A. Go old school, reuse & recycle items you already have, ditch the sandwiches, I have taken to bringing in salads and fresh fruit (also much healthier). I have been recycling containers, empty ice-cream containers and the plastic ones you have your take away curry in are an ideal size. Invest in a sturdy bottle for drinks, nothing worse than a leaking bottle in the bottom of your bag! I use one that you can put some fruit in the middle to add flavour and vitamins to your drink. Get into the habit of carrying your own carrier bags with you so not tempted to buy yet another one when shopping. I have also found a web site called Pinterest which has lots of ingenious tips on ways to re-use and recycle things.
Q. How many plastic items have you reduced each month due to the challenge?
A. Difficult one, not really thought about it, but about 2 to 3 water bottles a day whilst at work, a fresh sandwich bag for lunch each day. At least 3 or 4 new carrier bags when out shopping, not to mention the wrapping on produce I brought.
Q. What new habit(s) will you now keep?
A. I have gone back to shopping in the market and buying fresh fruit and veg (taking my own bag for life to carry it all in) rather than going for convenience of plastic wrapped stuff from the supermarket, it tastes better too. I also try to have carrier bags with me always, have found a way to wrap them up nice and neat so don’t take up so much space rather than just getting a new one each time I shop and put them back in the car (I hang them by the front door as a reminder to put them back in the car next time I go out to the car). I am now put off by overly wrapped produce in the shops.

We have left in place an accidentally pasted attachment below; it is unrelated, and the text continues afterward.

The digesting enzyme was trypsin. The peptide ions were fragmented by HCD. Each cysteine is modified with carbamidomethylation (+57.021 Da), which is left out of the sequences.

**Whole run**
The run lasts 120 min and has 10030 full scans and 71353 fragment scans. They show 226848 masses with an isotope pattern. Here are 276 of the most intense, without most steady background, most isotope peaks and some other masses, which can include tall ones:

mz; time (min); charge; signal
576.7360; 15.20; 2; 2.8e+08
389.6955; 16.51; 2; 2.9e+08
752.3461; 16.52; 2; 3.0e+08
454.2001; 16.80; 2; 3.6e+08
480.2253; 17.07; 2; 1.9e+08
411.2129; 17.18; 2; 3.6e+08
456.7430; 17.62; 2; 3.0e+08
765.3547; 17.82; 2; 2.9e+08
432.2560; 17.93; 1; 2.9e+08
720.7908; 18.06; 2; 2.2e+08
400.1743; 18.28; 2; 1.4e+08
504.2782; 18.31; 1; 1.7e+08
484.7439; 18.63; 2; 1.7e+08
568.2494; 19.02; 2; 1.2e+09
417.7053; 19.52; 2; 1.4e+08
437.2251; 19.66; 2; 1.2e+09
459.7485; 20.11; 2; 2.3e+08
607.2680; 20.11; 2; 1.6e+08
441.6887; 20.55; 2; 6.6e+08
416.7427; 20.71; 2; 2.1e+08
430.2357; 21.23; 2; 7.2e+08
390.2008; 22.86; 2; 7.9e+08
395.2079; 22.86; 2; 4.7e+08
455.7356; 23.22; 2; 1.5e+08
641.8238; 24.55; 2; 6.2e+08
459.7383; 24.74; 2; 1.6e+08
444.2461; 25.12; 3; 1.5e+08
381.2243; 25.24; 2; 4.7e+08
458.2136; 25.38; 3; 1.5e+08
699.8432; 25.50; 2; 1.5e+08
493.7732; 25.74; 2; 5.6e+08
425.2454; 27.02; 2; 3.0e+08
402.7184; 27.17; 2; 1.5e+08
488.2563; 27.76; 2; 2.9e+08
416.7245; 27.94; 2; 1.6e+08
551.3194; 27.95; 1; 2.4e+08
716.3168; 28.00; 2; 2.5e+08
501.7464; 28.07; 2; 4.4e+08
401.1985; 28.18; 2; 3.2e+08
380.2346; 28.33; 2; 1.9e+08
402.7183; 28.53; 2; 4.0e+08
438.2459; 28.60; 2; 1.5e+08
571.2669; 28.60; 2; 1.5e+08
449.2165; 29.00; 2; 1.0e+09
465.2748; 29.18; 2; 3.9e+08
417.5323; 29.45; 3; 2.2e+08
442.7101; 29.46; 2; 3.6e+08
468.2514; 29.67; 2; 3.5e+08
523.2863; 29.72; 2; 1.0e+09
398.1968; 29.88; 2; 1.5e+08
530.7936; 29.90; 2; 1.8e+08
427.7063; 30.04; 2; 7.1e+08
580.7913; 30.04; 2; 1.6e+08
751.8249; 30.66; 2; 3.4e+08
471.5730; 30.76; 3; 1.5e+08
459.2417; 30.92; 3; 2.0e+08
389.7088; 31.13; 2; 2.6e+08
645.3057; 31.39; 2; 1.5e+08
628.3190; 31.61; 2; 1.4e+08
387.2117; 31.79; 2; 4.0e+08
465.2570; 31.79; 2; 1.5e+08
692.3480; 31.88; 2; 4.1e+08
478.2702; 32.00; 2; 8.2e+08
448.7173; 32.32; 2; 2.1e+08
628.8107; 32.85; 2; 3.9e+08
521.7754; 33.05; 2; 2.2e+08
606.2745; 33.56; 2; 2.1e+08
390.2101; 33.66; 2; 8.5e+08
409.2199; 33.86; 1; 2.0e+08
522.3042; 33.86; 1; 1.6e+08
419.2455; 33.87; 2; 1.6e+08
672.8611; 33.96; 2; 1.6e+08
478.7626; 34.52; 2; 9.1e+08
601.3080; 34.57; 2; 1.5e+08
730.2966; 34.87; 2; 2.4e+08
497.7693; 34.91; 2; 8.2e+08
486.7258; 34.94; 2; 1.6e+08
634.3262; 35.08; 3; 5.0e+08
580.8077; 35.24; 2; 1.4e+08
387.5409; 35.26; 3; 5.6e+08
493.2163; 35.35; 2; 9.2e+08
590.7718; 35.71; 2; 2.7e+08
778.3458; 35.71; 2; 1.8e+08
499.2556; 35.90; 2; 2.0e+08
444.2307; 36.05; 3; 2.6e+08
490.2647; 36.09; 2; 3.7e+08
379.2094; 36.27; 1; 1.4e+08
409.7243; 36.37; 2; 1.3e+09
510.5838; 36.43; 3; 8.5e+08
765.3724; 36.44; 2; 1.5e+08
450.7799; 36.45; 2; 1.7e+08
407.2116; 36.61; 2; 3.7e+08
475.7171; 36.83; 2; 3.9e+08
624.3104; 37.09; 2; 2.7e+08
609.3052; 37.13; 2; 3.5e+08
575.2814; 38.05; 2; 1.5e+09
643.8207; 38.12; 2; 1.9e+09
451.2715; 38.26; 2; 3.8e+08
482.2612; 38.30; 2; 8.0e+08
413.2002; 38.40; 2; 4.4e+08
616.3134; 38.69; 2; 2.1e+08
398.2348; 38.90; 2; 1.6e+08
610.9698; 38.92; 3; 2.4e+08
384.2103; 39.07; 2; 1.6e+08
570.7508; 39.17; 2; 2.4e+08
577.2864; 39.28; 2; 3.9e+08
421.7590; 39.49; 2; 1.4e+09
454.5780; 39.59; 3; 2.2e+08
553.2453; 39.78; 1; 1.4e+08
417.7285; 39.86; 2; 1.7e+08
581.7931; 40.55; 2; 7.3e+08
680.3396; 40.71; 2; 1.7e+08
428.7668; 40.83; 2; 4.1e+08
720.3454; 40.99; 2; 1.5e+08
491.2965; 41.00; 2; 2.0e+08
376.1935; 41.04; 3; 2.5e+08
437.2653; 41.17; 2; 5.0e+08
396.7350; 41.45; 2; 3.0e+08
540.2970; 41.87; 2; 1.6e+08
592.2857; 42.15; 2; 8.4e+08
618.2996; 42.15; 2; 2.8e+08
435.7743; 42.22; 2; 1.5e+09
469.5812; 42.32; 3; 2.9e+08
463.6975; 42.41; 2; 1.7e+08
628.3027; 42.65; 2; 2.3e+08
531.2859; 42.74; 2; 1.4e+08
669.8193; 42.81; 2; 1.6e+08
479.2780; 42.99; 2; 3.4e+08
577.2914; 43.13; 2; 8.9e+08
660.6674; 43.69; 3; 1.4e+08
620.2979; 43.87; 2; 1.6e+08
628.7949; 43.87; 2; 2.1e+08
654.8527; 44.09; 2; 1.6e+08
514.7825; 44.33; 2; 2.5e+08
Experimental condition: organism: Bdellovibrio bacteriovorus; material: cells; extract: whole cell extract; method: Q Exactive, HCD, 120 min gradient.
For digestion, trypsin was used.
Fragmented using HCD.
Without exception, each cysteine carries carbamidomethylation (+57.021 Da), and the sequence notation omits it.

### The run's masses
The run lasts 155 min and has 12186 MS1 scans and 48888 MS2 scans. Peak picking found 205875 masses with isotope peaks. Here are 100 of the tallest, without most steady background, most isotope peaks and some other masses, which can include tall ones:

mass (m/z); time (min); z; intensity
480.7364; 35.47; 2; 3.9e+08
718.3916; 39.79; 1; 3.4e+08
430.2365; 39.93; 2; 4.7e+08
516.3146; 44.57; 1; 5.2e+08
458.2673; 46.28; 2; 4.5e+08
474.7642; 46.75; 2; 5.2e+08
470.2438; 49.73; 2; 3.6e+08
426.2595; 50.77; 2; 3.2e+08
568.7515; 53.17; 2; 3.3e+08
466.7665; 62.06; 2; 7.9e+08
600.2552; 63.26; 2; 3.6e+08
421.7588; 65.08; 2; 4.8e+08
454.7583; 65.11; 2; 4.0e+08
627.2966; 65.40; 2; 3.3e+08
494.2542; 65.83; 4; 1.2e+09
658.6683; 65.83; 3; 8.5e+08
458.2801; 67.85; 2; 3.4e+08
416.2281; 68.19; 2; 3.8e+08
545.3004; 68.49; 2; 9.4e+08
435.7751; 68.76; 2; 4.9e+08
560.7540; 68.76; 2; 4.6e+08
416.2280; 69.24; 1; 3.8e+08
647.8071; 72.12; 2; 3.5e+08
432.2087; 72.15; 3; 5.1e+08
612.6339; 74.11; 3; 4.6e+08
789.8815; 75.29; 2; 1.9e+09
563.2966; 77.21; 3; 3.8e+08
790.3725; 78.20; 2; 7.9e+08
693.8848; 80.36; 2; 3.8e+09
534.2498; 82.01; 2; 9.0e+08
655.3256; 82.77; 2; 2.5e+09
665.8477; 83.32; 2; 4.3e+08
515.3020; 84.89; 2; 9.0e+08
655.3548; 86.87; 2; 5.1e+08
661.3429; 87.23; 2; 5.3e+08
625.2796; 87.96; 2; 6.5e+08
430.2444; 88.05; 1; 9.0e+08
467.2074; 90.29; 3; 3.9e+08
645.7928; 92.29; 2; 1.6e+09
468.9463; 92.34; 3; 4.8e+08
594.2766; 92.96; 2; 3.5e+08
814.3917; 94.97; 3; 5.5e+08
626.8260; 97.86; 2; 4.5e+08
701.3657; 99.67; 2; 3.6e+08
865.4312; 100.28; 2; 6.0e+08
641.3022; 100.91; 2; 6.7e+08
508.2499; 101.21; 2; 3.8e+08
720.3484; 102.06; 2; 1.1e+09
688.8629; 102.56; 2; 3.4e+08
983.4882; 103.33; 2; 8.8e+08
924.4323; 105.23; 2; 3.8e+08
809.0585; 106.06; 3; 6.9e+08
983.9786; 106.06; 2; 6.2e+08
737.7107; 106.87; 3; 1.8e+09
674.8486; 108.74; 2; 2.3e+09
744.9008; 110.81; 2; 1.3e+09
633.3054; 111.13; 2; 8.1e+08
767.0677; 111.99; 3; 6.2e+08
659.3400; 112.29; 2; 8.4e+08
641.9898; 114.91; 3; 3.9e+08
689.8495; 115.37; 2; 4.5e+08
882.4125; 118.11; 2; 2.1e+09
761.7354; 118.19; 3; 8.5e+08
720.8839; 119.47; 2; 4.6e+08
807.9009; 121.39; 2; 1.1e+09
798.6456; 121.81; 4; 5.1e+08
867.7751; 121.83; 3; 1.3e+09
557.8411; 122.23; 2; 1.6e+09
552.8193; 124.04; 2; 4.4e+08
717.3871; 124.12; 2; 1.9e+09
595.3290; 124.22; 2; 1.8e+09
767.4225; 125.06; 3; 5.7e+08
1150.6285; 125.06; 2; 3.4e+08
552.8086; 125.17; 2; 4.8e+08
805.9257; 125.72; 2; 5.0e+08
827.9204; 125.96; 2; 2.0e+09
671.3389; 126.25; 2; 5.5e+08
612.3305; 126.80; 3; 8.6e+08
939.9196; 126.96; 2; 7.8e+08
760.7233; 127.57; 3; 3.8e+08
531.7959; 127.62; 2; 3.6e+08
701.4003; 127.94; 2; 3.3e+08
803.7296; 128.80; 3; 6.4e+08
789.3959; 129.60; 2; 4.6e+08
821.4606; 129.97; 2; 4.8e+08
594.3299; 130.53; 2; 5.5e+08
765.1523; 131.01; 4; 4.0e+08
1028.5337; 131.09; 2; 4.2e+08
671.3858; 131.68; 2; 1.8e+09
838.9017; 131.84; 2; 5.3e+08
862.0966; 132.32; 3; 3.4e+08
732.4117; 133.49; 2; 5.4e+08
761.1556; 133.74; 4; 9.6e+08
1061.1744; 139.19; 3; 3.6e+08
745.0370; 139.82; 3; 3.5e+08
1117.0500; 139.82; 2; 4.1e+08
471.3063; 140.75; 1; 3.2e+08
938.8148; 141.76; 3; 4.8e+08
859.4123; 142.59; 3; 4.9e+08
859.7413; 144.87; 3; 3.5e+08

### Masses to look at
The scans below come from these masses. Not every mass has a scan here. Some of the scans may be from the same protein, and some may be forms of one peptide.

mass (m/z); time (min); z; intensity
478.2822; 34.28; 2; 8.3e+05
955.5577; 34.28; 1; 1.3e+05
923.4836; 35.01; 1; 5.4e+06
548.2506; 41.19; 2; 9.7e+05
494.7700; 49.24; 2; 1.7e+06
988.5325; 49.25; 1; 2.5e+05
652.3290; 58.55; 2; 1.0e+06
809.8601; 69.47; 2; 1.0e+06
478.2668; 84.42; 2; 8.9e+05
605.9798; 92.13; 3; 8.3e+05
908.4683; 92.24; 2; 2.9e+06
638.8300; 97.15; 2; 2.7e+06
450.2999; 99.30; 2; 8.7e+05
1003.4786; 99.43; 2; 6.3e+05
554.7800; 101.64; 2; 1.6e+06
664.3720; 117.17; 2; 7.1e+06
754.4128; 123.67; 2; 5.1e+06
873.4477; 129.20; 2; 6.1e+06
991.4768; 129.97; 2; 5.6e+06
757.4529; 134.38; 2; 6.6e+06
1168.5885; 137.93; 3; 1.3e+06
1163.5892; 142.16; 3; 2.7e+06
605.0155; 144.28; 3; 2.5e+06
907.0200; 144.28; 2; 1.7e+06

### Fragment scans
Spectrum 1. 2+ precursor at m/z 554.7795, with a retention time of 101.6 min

Liza is just one of the many taking the Life Less Plastic Challenge at Hammerson, meaning the positive impact is going to be significant. A big well done to the team for their commitment.
The Butterfly Bank platform was designed by Coriander Cows to present companies with the chance to create their own Butterfly Banking challenges that bring together employees, suppliers and customers to make change happen.
It’s been an effective way for us to work across multiple sites and teams with one cohesive goal. We hope others will take on their own challenges so why not get your company to sign up and get started on these challenges yourself.
To find out more visit www.thebutterflybank.co.uk